The COVID-19 pandemic, social unrest in response to racist policies and policing, social isolation, economic strain, and general uncertainty can destabilize a person’s mental health and wellness. But for those recovering from substance use disorder, the stressors of 2020 make maintaining sobriety and good mental health even more difficult—especially when it’s generally unsafe to meet in person with a counselor or with a group of peers.
Fortunately, the Milwaukee Women’s Center’s Substance Use Disorder Treatment counselors have shifted to telehealth options to provide outpatient treatment and support to their clients during this time of crisis. The team is made up of State of Wisconsin certified counselors or counselors in training, with a combined 40-plus years of experience.
The staff are meeting virtually and consulting each other via text and phone calls to provide continuous care to the individuals participating in the Positive Options for Women Entering Recovery program (POWER)—women, including women who are pregnant, who are struggling with drug or alcohol abuse—and the Family Intervention Program (FIP), which provides counseling in the client's home in Spanish and English.
“Our staff does not meet in the office as often as we did before the pandemic because of safety concerns,” said Otis Lockett Jr., Milwaukee Women’s Center’s Director of Clinical Services. “But we are able to stay connected to our clients and to each other to provide our behavioral health services to individuals and families without interruption.”
In 2019, 70 women received intensive, outpatient treatment through the POWER Program to overcome substance use disorders. In addition, 57 participants engaged in POWER’s Celebrating Families, which includes supervised visitation to aid women in the process of reunification with their children.
Thirty-eight men and women received outpatient substance abuse treatment in 2019 through the Family Intervention Program, which provides treatment and support to African American and Latinx families.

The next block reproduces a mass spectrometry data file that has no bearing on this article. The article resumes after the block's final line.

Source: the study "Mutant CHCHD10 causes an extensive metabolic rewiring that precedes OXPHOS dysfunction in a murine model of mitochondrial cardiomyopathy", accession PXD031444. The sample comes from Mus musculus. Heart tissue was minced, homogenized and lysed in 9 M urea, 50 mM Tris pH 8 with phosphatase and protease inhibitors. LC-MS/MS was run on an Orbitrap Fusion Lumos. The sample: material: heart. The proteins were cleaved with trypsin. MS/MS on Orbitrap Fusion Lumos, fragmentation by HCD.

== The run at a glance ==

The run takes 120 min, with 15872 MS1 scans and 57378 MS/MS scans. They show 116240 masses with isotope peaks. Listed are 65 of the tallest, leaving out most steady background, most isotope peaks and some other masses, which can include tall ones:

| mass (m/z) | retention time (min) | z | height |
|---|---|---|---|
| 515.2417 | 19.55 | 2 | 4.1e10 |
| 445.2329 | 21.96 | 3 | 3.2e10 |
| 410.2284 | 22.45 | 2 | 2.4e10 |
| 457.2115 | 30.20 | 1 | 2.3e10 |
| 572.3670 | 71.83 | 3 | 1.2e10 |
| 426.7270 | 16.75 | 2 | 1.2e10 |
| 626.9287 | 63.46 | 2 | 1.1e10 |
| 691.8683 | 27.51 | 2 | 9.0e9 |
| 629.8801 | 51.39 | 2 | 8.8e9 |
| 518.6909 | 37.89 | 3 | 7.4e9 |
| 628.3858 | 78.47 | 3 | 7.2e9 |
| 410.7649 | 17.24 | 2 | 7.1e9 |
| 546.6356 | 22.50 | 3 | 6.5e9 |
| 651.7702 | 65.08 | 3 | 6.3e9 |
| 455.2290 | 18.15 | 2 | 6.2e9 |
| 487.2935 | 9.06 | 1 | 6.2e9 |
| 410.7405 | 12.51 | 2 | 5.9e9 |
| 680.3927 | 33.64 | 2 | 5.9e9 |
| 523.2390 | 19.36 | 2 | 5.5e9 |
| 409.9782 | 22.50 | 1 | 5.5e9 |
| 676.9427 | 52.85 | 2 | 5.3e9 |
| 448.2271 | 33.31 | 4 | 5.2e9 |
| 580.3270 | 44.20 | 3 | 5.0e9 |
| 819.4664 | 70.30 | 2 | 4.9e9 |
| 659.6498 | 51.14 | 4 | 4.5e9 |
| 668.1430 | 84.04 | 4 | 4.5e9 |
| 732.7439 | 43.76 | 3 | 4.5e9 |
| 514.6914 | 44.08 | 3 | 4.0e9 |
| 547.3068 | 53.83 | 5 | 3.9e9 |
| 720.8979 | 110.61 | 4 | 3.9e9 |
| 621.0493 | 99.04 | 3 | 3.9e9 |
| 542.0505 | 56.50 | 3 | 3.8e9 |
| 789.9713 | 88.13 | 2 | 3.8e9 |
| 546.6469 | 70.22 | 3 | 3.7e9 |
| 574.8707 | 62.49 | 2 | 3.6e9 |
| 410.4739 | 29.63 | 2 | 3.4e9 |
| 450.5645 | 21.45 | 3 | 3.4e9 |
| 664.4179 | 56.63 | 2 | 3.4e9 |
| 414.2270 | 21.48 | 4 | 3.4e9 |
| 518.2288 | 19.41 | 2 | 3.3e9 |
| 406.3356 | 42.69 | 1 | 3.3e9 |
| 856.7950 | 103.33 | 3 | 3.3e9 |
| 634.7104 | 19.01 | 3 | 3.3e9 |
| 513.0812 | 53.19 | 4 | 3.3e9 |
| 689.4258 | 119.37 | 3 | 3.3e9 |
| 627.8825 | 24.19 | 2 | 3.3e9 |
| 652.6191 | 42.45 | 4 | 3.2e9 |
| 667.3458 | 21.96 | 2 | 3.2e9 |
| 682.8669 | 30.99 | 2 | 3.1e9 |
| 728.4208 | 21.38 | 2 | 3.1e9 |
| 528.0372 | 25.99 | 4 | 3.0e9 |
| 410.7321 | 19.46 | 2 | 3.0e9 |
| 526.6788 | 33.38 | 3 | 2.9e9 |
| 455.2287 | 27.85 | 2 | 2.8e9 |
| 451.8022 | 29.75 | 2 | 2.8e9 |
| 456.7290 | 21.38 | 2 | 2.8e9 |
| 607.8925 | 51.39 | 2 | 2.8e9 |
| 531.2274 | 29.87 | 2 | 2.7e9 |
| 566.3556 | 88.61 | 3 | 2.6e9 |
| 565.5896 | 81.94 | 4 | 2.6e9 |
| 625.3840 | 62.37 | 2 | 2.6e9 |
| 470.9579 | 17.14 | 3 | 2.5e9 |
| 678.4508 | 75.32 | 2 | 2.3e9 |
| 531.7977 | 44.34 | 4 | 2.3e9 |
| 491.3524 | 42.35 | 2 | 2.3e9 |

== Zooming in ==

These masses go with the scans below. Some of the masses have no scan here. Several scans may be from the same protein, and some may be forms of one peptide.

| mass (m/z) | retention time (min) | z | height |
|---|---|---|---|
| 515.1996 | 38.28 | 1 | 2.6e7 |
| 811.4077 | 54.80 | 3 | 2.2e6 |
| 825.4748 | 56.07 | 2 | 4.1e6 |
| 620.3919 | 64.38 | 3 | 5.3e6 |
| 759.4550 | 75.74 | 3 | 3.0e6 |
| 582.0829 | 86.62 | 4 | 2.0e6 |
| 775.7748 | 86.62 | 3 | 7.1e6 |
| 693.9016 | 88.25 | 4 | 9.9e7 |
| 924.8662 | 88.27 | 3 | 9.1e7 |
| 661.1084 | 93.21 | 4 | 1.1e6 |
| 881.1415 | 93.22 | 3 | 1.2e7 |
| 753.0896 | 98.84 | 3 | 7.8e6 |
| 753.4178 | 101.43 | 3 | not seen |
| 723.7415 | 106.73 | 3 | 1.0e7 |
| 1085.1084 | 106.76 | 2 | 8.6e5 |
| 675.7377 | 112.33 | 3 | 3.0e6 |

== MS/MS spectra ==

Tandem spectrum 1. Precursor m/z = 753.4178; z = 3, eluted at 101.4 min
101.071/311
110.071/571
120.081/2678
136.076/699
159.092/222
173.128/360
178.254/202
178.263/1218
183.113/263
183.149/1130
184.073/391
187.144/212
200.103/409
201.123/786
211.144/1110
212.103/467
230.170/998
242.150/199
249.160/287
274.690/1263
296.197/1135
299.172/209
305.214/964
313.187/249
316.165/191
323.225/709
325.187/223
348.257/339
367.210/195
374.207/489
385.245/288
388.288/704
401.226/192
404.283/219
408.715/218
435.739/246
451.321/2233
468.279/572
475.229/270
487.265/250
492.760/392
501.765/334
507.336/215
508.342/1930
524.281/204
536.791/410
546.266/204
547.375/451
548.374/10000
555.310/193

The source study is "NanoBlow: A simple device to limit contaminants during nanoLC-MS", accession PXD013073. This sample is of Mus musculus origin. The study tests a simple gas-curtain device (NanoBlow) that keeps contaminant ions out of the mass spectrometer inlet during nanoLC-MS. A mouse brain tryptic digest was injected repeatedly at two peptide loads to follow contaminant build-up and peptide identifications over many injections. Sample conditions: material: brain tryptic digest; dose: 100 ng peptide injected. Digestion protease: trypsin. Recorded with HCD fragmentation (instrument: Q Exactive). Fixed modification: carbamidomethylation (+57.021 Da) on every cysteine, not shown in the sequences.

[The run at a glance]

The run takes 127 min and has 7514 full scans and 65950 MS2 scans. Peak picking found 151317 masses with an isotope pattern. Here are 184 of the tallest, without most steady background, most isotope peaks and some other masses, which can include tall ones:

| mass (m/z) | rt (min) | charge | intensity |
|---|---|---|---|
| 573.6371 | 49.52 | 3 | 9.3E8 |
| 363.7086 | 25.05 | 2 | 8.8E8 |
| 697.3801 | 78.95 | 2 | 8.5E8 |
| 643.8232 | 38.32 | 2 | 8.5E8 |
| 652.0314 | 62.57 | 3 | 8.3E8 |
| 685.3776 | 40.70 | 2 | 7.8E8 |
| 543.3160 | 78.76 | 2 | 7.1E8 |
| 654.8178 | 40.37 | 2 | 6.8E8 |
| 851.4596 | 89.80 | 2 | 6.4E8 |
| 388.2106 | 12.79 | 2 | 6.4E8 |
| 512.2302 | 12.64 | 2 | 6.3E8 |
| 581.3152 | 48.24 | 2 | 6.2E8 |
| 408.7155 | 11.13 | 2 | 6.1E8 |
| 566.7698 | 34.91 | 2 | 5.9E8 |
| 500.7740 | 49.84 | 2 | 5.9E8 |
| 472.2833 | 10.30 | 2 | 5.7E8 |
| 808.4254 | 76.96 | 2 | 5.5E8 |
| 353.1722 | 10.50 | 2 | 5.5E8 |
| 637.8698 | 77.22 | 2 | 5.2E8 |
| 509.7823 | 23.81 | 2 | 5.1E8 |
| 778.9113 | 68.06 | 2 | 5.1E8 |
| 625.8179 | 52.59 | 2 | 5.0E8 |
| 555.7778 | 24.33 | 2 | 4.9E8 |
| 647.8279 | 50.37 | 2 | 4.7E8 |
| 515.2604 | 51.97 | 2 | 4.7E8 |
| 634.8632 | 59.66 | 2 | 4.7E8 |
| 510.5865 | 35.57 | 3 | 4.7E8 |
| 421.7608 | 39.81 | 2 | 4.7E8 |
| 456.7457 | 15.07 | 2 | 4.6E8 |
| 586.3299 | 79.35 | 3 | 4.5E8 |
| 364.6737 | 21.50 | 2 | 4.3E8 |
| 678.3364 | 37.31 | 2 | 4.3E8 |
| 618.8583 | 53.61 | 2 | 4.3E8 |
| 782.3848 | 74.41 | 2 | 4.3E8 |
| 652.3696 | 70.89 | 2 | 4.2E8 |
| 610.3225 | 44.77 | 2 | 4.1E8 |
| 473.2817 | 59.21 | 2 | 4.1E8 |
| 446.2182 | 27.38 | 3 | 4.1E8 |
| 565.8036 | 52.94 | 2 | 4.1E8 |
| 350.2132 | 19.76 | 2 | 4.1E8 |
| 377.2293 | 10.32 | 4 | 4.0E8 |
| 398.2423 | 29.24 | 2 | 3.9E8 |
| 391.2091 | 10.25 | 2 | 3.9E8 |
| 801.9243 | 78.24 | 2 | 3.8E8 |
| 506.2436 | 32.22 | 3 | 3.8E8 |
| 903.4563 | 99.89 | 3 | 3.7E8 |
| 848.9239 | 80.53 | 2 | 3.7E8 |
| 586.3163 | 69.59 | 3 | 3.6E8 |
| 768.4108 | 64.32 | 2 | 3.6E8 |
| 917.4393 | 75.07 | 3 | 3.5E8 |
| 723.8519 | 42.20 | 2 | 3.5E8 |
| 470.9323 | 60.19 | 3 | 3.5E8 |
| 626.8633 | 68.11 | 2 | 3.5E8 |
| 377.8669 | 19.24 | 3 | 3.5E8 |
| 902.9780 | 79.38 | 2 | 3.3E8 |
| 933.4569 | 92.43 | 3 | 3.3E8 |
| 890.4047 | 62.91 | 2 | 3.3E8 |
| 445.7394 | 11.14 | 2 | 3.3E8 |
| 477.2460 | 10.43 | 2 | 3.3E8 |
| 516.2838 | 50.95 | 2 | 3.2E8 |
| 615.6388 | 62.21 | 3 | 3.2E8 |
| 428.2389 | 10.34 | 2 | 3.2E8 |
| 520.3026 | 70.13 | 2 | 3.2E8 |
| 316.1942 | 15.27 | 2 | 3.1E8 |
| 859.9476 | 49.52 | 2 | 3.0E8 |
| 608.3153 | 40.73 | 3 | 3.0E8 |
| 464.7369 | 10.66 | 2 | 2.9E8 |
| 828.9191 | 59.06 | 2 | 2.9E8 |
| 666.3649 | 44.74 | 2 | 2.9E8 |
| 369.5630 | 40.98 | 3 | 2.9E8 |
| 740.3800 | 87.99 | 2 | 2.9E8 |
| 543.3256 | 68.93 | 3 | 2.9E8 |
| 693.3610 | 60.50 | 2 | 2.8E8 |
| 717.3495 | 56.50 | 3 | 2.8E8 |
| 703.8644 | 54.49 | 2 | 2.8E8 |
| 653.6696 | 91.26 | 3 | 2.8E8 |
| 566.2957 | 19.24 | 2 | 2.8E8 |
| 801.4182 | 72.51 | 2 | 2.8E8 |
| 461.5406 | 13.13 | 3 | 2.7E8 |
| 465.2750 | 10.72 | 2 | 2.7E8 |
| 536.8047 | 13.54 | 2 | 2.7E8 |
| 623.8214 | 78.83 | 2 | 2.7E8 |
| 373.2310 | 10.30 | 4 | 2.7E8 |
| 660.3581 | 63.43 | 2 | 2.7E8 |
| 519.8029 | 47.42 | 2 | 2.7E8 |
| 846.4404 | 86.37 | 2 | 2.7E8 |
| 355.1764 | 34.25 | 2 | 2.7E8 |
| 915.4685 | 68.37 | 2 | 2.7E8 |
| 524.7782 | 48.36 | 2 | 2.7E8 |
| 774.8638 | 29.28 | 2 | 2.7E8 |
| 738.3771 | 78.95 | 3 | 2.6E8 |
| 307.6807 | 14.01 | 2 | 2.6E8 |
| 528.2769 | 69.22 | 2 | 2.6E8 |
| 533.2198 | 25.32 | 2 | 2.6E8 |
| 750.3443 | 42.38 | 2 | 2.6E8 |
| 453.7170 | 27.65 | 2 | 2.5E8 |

Instead of meeting in person weekly, the staff uses Zoom, group texts, and phone calls to discuss treatment strategies, consult with each other about client experiences, and plan ahead.
“We’re always available for each other and we have each other’s backs,” said Deavon Collins, Licensed Professional Counselor and Community Liaison at the Milwaukee Women’s Center. “We can get into things in a timely manner so that we can meet the needs of our program participants.”
AODA Counselor Adeline Pressie said, “We are each other’s backbone at the Women’s Center.”
Staff counselors meet some clients in person, but Zoom and phone consultations are more common for safety reasons. Even the intake process is being done on Zoom with limited personal contact.
“We recently took on a new individual, where the case manager and the recovery specialist met her on her porch to go over the paperwork and get her signature,” Collins said. “We took her paperwork right back to the office and got her enrolled right away safely and confidentially.”
Collins said that Family Drug Treatment Court sessions are also conducted on Zoom by Milwaukee County Circuit Court Judge Laura Crivello, Coordinator Rebecca Foley, Collins, other counselors, case managers, attorneys, and her client, and the guardian ad litem in attendance.
“We submit reports before the hearing so the judge is informed about the client’s progress,” Collins said. “Judge Crivello has done an awesome job keeping everything going during the pandemic.”
Overall, the Milwaukee Women’s Center’s staff want people struggling with substance use disorder to know that help is available if or when they need it. The pandemic can upset a person’s recovery process, but treatment options are out there even during a pandemic.
Linda Cobb, AODA Counselor, said, “Online counseling is healing. All things are difficult before it’s easy.”
For more information about the Milwaukee Women’s Center’s Substance Use Disorder Treatment programs, please call 414-406-7185 or email Deavon Collins at firstname.lastname@example.org.
Note: The photo was taken before COVID-19 required staff to practice social distancing and wear face coverings.